Longitudinal study of headache trajectories after mild traumatic brain injury: relation to posttraumatic stress disorder symptoms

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Longitudinal study of headache trajectories after mild traumatic brain injury: relation to posttraumatic stress disorder symptoms
Key Take-Away: 
  • Headache is common in the year after mild traumatic brain injury (MTBI) with younger people, persons who previously had headaches and persons with posttraumatic stress disorder (PTSD) are more likely to report chronic or worsening headache.
  • Future studies are needed to examine whether PTSD treatment reduces headache pain after MTBI.

Although postconcussive symptoms often resolve within 1 to 2 weeks after mild traumatic brain injury (MTBI), symptoms may persist beyond this window. Typical symptoms after MTBI include fatigue, insomnia, light sensitivity, irritability or mood changes, cognitive difficulties, and headaches. In some individuals, these symptoms persist beyond first 3 months after injury and can cause significant distress or interfere with daily activities. 

ABSTRACT: 
Background: 

Although postconcussive symptoms often resolve within 1 to 2 weeks after mild traumatic brain injury (MTBI), symptoms may persist beyond this window. Typical symptoms after MTBI include fatigue, insomnia, light sensitivity, irritability or mood changes, cognitive difficulties, and headaches. In some individuals, these symptoms persist beyond first 3 months after injury and can cause significant distress or interfere with daily activities.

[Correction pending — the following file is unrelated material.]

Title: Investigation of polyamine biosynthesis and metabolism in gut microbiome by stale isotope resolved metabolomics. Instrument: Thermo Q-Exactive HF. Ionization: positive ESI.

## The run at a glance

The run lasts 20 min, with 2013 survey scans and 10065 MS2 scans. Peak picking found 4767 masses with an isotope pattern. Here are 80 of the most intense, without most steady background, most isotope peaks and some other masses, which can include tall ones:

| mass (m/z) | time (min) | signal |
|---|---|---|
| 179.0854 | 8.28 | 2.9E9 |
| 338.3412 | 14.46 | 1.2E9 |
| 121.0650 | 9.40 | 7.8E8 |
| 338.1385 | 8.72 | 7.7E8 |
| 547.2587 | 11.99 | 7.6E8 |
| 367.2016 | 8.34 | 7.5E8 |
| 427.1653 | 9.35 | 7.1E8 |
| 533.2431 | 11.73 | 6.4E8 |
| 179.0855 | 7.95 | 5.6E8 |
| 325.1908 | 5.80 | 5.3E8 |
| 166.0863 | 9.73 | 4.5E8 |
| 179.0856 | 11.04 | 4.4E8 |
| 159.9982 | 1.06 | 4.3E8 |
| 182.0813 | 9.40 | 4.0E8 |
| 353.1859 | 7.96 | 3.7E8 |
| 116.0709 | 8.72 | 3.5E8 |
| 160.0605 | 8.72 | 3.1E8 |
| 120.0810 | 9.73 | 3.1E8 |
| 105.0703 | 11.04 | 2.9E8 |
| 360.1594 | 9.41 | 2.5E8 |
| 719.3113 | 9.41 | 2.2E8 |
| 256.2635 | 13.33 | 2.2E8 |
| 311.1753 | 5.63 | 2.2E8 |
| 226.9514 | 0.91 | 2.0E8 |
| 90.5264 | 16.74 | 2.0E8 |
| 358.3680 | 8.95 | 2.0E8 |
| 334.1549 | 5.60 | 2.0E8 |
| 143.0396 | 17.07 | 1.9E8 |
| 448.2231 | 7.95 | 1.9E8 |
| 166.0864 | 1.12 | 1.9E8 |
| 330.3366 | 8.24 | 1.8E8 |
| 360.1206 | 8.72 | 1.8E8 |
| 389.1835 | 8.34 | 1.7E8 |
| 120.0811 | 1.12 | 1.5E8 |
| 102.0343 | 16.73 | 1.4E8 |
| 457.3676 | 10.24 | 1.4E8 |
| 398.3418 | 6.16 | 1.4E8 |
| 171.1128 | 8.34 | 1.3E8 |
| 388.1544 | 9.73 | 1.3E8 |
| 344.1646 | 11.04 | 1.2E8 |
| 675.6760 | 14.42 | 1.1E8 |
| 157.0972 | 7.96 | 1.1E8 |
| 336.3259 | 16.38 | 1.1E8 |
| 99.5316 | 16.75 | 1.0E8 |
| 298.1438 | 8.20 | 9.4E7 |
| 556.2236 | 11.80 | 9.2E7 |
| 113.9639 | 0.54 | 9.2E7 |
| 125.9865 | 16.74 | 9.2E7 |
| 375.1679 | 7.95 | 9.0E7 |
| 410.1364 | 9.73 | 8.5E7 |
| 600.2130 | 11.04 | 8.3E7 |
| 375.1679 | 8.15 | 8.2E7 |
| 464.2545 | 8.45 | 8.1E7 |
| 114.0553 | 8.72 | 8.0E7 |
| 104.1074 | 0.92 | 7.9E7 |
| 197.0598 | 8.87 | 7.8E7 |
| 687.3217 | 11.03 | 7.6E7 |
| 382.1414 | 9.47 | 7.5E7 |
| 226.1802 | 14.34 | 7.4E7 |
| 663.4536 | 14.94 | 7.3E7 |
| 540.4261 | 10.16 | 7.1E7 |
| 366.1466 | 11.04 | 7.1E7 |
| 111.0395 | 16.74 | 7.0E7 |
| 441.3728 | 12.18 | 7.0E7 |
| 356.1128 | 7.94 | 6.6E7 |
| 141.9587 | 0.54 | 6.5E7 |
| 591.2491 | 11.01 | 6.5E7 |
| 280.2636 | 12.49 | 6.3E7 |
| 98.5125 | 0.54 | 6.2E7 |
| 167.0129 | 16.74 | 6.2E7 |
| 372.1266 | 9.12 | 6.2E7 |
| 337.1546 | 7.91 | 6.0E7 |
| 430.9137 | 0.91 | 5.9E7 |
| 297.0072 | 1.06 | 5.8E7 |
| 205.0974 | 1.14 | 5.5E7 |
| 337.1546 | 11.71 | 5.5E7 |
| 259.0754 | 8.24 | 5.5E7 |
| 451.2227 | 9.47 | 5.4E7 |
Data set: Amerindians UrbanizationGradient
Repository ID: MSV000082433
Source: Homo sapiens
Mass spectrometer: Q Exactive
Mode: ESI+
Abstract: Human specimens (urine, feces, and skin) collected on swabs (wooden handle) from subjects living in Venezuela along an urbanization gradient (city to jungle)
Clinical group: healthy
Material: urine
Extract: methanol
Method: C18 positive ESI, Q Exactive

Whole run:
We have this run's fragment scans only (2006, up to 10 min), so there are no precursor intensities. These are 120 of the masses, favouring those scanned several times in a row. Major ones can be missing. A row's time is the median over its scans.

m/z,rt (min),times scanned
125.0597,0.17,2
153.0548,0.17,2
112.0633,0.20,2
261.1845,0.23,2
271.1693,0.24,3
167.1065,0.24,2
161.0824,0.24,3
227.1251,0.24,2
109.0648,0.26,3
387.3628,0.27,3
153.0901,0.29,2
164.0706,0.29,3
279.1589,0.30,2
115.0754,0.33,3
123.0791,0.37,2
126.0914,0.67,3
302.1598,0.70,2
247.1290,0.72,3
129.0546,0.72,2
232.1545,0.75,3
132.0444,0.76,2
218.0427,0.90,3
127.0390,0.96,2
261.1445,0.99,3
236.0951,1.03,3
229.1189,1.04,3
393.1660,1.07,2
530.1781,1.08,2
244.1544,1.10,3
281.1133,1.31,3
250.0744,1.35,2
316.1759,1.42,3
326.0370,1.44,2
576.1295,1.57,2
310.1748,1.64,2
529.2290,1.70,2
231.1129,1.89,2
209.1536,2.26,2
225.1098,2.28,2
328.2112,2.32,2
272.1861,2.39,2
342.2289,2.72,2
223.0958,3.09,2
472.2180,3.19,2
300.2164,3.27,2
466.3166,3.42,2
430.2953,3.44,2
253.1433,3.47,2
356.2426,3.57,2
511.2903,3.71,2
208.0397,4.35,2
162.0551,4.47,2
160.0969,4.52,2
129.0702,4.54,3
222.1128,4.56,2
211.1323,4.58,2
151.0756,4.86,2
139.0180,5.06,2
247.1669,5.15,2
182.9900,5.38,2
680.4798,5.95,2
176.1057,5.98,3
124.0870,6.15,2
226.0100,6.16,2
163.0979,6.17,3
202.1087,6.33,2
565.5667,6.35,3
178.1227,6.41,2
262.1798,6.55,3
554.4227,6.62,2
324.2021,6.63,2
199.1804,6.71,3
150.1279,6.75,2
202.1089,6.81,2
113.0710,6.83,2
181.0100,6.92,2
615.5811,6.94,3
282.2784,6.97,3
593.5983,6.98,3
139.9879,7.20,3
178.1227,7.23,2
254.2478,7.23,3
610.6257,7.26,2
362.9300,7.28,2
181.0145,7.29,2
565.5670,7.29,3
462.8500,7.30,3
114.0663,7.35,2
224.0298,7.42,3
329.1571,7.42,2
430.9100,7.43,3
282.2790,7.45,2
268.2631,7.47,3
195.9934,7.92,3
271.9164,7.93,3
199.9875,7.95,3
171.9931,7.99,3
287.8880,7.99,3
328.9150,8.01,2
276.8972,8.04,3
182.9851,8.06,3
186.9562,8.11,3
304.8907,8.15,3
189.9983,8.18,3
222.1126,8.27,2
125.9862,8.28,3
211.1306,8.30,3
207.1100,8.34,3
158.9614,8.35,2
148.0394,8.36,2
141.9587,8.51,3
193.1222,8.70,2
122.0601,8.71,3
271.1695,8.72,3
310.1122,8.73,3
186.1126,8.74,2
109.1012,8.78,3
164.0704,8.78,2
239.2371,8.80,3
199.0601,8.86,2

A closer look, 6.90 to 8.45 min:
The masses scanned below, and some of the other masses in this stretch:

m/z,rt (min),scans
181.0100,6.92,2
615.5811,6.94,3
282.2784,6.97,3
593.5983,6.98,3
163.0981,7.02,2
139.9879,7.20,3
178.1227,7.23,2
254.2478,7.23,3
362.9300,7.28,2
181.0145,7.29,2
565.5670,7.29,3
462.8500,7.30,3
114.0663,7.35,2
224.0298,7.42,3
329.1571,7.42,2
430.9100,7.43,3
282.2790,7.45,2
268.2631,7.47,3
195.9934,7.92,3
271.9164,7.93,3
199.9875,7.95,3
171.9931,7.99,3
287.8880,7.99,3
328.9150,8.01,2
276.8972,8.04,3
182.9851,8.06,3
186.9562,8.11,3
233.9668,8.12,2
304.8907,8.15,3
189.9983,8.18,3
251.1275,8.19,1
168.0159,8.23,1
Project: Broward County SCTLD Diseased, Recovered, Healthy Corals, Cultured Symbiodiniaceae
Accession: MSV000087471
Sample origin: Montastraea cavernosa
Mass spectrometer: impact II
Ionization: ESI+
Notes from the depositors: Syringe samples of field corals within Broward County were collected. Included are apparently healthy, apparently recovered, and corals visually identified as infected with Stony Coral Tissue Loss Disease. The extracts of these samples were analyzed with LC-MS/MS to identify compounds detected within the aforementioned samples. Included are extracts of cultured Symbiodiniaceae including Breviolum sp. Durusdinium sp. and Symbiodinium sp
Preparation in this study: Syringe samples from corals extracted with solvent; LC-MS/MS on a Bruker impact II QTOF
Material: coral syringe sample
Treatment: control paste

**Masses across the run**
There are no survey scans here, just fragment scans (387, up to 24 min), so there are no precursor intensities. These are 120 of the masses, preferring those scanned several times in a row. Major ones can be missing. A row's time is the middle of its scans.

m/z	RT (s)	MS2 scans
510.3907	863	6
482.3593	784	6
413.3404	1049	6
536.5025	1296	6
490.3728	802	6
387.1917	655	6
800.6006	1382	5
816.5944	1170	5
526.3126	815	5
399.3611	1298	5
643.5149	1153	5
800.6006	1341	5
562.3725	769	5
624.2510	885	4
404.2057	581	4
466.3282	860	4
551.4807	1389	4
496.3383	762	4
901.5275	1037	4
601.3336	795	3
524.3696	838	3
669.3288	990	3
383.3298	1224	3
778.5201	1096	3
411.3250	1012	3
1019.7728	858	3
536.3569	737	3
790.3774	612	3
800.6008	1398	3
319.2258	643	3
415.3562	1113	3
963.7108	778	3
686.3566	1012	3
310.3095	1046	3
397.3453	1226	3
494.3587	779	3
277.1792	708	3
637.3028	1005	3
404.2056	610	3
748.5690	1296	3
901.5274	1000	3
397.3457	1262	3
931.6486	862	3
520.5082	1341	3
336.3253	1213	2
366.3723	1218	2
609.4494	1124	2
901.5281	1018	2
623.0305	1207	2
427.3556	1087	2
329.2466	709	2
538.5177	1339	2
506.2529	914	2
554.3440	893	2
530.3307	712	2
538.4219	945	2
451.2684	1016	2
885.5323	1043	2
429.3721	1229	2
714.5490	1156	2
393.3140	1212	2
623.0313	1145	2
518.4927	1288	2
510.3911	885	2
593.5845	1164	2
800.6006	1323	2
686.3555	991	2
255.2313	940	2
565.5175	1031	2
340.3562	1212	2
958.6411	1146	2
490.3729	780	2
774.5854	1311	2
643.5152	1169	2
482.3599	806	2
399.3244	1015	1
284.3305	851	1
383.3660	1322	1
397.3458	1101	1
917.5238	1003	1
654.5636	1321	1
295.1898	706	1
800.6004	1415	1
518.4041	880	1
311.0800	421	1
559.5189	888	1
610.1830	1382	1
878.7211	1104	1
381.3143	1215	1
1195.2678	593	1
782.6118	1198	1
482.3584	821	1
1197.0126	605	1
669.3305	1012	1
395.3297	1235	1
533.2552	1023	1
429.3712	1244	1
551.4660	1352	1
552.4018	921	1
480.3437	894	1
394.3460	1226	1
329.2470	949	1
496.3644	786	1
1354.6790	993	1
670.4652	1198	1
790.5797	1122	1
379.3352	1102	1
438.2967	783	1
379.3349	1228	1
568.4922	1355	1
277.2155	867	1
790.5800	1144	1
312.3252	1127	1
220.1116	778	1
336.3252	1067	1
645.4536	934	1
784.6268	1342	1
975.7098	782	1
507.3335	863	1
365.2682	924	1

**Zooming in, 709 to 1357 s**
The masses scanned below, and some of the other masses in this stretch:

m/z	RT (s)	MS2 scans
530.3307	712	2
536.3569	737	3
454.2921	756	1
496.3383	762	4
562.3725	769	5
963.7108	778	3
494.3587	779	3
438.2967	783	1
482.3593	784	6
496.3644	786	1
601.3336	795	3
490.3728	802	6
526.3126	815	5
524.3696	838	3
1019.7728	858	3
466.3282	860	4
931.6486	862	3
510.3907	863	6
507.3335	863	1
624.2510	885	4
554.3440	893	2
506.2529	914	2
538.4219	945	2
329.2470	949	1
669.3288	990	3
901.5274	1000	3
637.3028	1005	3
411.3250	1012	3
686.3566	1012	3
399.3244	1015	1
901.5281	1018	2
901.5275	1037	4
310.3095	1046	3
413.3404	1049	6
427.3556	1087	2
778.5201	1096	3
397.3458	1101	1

Headache is one of the most common persistent symptoms after MTBI. One prospective study found that although 30.47% of people reported headaches at 1 month after MTBI, only 15.35% of the sample still reported headaches at 3 months after MTBI. Likewise, another study found 18% to 33% of people reporting headaches 1 year after MTBI. Posttraumatic stress disorder (PTSD) is one factor associated with persistent postconcussive symptoms after MTBI. When examining headaches specifically, there is also some evidence that PTSD is associated with increased likelihood and greater persistence of headaches after MTBI.

Rationale behind research

  1. Much of the literature examining MTBI, headache, and PTSD symptoms has focused on active-duty military personnel or military veterans who experienced MTBI during deployment. These results may not generalize to civilians who have experienced MTBI because military personnel are exposed to a unique set of experiences and risk factors not typically encountered by civilians
  1. This study examined a civilian population of persons with MTBI followed prospectively for 1 year post injury.
  • Objective

To examine headache trajectories among persons with mild traumatic brain injury (MTBI) in the year after injury and the relation of headache trajectory to posttraumatic stress disorder (PTSD) at 1 year post injury.

Methods: 

 

NOTE: This was a prospective longitudinal study in which participants completed a baseline interview within 1 week of their MTBI event and underwent follow-up telephone interviews conducted by trained research assistants at 3, 6, and 12 months post injury. These assessments included questions about presence and characteristics of headache since the previous assessment.